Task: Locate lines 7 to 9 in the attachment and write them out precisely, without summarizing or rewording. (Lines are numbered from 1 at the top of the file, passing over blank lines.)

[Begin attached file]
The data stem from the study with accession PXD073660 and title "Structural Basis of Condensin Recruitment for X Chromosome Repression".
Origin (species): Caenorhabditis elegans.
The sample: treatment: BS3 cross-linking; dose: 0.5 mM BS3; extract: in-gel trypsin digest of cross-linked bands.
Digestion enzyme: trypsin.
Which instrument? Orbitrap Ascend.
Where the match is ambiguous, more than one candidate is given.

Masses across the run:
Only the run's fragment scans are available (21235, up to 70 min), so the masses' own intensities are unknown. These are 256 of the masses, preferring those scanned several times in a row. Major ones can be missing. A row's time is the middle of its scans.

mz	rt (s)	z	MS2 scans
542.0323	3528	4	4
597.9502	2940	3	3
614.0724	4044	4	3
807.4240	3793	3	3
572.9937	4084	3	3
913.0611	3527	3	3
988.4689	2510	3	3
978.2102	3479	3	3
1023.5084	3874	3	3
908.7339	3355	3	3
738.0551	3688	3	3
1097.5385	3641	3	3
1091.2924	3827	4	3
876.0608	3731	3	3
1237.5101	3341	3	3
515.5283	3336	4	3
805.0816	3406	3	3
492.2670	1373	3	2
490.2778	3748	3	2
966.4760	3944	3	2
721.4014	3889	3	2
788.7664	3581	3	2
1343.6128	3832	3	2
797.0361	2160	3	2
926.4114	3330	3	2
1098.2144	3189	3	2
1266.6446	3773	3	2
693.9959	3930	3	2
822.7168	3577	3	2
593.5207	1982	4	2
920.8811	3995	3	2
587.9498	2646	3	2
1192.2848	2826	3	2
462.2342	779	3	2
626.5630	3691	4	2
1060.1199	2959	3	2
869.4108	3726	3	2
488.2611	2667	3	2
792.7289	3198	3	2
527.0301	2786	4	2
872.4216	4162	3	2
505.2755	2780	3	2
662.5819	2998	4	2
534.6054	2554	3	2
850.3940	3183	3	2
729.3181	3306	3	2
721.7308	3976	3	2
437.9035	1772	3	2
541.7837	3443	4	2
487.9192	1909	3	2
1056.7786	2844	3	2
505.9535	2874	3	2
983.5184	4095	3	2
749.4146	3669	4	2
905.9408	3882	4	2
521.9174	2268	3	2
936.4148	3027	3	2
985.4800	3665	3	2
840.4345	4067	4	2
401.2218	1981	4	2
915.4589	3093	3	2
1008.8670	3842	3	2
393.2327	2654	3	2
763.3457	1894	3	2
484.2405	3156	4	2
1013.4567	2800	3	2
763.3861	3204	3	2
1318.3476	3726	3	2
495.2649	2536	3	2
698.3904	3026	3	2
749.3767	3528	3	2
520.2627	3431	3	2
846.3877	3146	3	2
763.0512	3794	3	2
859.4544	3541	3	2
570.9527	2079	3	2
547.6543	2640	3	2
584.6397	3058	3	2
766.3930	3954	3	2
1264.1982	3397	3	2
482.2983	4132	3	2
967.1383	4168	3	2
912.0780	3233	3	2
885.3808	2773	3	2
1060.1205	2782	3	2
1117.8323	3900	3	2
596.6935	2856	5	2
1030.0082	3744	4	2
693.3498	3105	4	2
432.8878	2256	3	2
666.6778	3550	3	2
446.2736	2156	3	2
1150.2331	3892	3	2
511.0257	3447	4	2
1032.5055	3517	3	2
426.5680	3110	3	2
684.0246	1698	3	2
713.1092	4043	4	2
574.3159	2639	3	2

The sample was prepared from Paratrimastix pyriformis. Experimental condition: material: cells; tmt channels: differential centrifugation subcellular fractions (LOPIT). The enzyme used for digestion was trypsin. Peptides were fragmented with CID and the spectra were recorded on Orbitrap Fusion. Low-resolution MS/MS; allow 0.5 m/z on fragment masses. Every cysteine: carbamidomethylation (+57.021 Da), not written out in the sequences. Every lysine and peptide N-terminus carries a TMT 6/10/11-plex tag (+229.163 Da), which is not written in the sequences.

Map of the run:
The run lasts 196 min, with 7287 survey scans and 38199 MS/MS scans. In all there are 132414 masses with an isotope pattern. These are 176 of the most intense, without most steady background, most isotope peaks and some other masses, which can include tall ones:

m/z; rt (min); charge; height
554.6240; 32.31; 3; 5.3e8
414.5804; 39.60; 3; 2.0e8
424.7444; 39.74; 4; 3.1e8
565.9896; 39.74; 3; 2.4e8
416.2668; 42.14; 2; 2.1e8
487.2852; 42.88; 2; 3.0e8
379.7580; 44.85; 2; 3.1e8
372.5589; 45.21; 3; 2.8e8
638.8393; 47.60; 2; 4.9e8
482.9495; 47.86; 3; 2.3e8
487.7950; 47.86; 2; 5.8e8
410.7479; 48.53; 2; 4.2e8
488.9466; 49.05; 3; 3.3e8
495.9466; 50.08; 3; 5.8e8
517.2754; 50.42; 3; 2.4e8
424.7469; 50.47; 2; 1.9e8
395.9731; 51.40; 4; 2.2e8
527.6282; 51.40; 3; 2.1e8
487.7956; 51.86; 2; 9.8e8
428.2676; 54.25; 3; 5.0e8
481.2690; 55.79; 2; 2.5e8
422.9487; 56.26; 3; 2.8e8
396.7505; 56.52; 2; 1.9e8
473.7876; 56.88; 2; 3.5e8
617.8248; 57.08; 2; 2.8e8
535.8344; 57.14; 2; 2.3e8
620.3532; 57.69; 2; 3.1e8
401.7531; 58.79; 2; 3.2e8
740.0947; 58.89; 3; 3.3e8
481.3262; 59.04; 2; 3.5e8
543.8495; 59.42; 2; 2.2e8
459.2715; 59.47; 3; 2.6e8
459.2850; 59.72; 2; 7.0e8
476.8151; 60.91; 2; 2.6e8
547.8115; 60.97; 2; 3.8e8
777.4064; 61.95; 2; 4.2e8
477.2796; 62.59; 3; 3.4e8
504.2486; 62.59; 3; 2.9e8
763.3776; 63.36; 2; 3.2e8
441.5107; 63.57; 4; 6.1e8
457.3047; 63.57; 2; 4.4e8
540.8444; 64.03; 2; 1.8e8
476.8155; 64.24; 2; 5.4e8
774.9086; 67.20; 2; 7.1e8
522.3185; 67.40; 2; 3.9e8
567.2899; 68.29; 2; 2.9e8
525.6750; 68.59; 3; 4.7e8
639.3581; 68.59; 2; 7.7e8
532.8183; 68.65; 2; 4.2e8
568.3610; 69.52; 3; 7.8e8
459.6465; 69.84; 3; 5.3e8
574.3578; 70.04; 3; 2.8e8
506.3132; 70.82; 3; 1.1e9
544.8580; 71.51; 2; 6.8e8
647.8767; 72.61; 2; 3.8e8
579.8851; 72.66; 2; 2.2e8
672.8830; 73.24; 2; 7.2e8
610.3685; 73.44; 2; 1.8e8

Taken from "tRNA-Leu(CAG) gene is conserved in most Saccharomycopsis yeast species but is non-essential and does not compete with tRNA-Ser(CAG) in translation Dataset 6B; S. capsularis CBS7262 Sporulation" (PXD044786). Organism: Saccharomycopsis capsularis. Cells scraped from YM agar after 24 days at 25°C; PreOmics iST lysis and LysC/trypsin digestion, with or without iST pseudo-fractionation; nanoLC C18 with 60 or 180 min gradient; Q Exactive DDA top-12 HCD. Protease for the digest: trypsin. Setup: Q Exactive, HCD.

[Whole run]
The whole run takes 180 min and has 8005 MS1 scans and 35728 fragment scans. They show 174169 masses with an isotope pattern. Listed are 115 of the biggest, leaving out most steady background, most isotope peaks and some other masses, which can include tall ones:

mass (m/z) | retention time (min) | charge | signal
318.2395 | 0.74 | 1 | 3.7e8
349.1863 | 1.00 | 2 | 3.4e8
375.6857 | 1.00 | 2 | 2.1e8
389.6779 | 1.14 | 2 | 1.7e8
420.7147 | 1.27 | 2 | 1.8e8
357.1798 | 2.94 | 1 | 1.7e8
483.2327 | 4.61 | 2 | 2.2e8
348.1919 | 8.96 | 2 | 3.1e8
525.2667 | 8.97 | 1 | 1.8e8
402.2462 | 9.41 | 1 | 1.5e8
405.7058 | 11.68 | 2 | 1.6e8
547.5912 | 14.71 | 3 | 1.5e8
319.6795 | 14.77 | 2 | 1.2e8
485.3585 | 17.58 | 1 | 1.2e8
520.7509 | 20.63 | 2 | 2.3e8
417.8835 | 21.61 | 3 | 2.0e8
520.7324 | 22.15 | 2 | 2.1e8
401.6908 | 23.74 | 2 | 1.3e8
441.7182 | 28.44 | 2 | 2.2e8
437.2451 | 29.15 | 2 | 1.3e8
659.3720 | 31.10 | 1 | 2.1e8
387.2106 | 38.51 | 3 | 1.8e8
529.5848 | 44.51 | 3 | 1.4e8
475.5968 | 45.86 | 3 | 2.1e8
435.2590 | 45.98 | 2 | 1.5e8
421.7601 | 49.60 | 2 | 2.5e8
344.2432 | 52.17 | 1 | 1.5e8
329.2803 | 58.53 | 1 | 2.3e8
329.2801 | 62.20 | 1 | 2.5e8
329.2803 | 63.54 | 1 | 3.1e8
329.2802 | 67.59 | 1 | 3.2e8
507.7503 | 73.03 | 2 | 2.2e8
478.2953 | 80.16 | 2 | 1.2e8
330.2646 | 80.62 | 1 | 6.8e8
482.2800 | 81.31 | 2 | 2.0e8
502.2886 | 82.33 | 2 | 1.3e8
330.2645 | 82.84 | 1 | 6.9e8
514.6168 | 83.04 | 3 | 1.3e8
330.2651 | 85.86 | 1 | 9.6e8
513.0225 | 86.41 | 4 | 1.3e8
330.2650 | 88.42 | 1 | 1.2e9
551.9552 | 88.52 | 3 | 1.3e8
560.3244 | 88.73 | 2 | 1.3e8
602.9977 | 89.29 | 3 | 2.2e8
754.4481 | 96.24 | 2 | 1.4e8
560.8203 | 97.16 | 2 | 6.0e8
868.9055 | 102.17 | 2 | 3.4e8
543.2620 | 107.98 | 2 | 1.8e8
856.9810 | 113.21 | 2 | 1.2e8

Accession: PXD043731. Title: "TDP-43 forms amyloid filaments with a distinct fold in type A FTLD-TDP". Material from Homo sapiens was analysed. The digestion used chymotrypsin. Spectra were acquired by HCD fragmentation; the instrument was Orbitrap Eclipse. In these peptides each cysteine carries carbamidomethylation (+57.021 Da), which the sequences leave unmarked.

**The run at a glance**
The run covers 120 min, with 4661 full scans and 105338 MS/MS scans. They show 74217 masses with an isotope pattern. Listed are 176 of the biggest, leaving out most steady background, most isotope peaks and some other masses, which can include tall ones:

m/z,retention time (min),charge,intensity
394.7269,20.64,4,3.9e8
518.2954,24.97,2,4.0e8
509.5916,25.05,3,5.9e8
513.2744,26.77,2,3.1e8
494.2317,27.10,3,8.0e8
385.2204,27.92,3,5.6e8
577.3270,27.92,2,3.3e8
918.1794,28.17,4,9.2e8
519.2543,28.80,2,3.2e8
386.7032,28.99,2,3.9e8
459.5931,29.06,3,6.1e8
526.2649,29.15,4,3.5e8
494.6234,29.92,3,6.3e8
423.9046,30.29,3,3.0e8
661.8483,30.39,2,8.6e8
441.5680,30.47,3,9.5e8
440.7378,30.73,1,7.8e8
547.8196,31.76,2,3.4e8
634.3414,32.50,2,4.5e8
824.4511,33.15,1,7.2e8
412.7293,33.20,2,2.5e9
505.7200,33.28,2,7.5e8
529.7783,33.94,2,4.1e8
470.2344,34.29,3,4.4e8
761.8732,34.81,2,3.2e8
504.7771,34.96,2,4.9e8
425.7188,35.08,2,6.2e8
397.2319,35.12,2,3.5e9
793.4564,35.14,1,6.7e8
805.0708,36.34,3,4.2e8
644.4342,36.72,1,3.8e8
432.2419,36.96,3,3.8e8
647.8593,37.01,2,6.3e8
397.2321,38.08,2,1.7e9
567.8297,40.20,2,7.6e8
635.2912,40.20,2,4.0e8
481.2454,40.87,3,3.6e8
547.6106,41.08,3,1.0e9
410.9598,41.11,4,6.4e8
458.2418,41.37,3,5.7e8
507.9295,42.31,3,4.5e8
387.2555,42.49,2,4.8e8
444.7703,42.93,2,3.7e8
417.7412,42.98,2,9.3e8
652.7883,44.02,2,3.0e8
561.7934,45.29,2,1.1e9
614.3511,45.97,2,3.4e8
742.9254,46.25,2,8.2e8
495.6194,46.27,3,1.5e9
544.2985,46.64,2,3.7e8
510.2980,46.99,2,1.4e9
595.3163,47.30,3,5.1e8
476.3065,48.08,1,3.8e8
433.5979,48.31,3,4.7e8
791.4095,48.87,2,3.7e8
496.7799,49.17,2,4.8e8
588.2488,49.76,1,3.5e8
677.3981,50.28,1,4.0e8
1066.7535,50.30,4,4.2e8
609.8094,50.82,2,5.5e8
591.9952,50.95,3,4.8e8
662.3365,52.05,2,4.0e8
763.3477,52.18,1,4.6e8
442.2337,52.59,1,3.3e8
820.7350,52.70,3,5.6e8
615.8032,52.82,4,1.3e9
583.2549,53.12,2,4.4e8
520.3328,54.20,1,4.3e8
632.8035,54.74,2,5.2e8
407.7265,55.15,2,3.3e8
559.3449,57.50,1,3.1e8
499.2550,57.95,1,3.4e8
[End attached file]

Masses across the run:
Only the run's fragment scans are available (21235, up to 70 min), so the masses' own intensities are unknown. These are 256 of the masses, preferring those scanned several times in a row. Major ones can be missing. A row's time is the middle of its scans.

mz	rt (s)	z	MS2 scans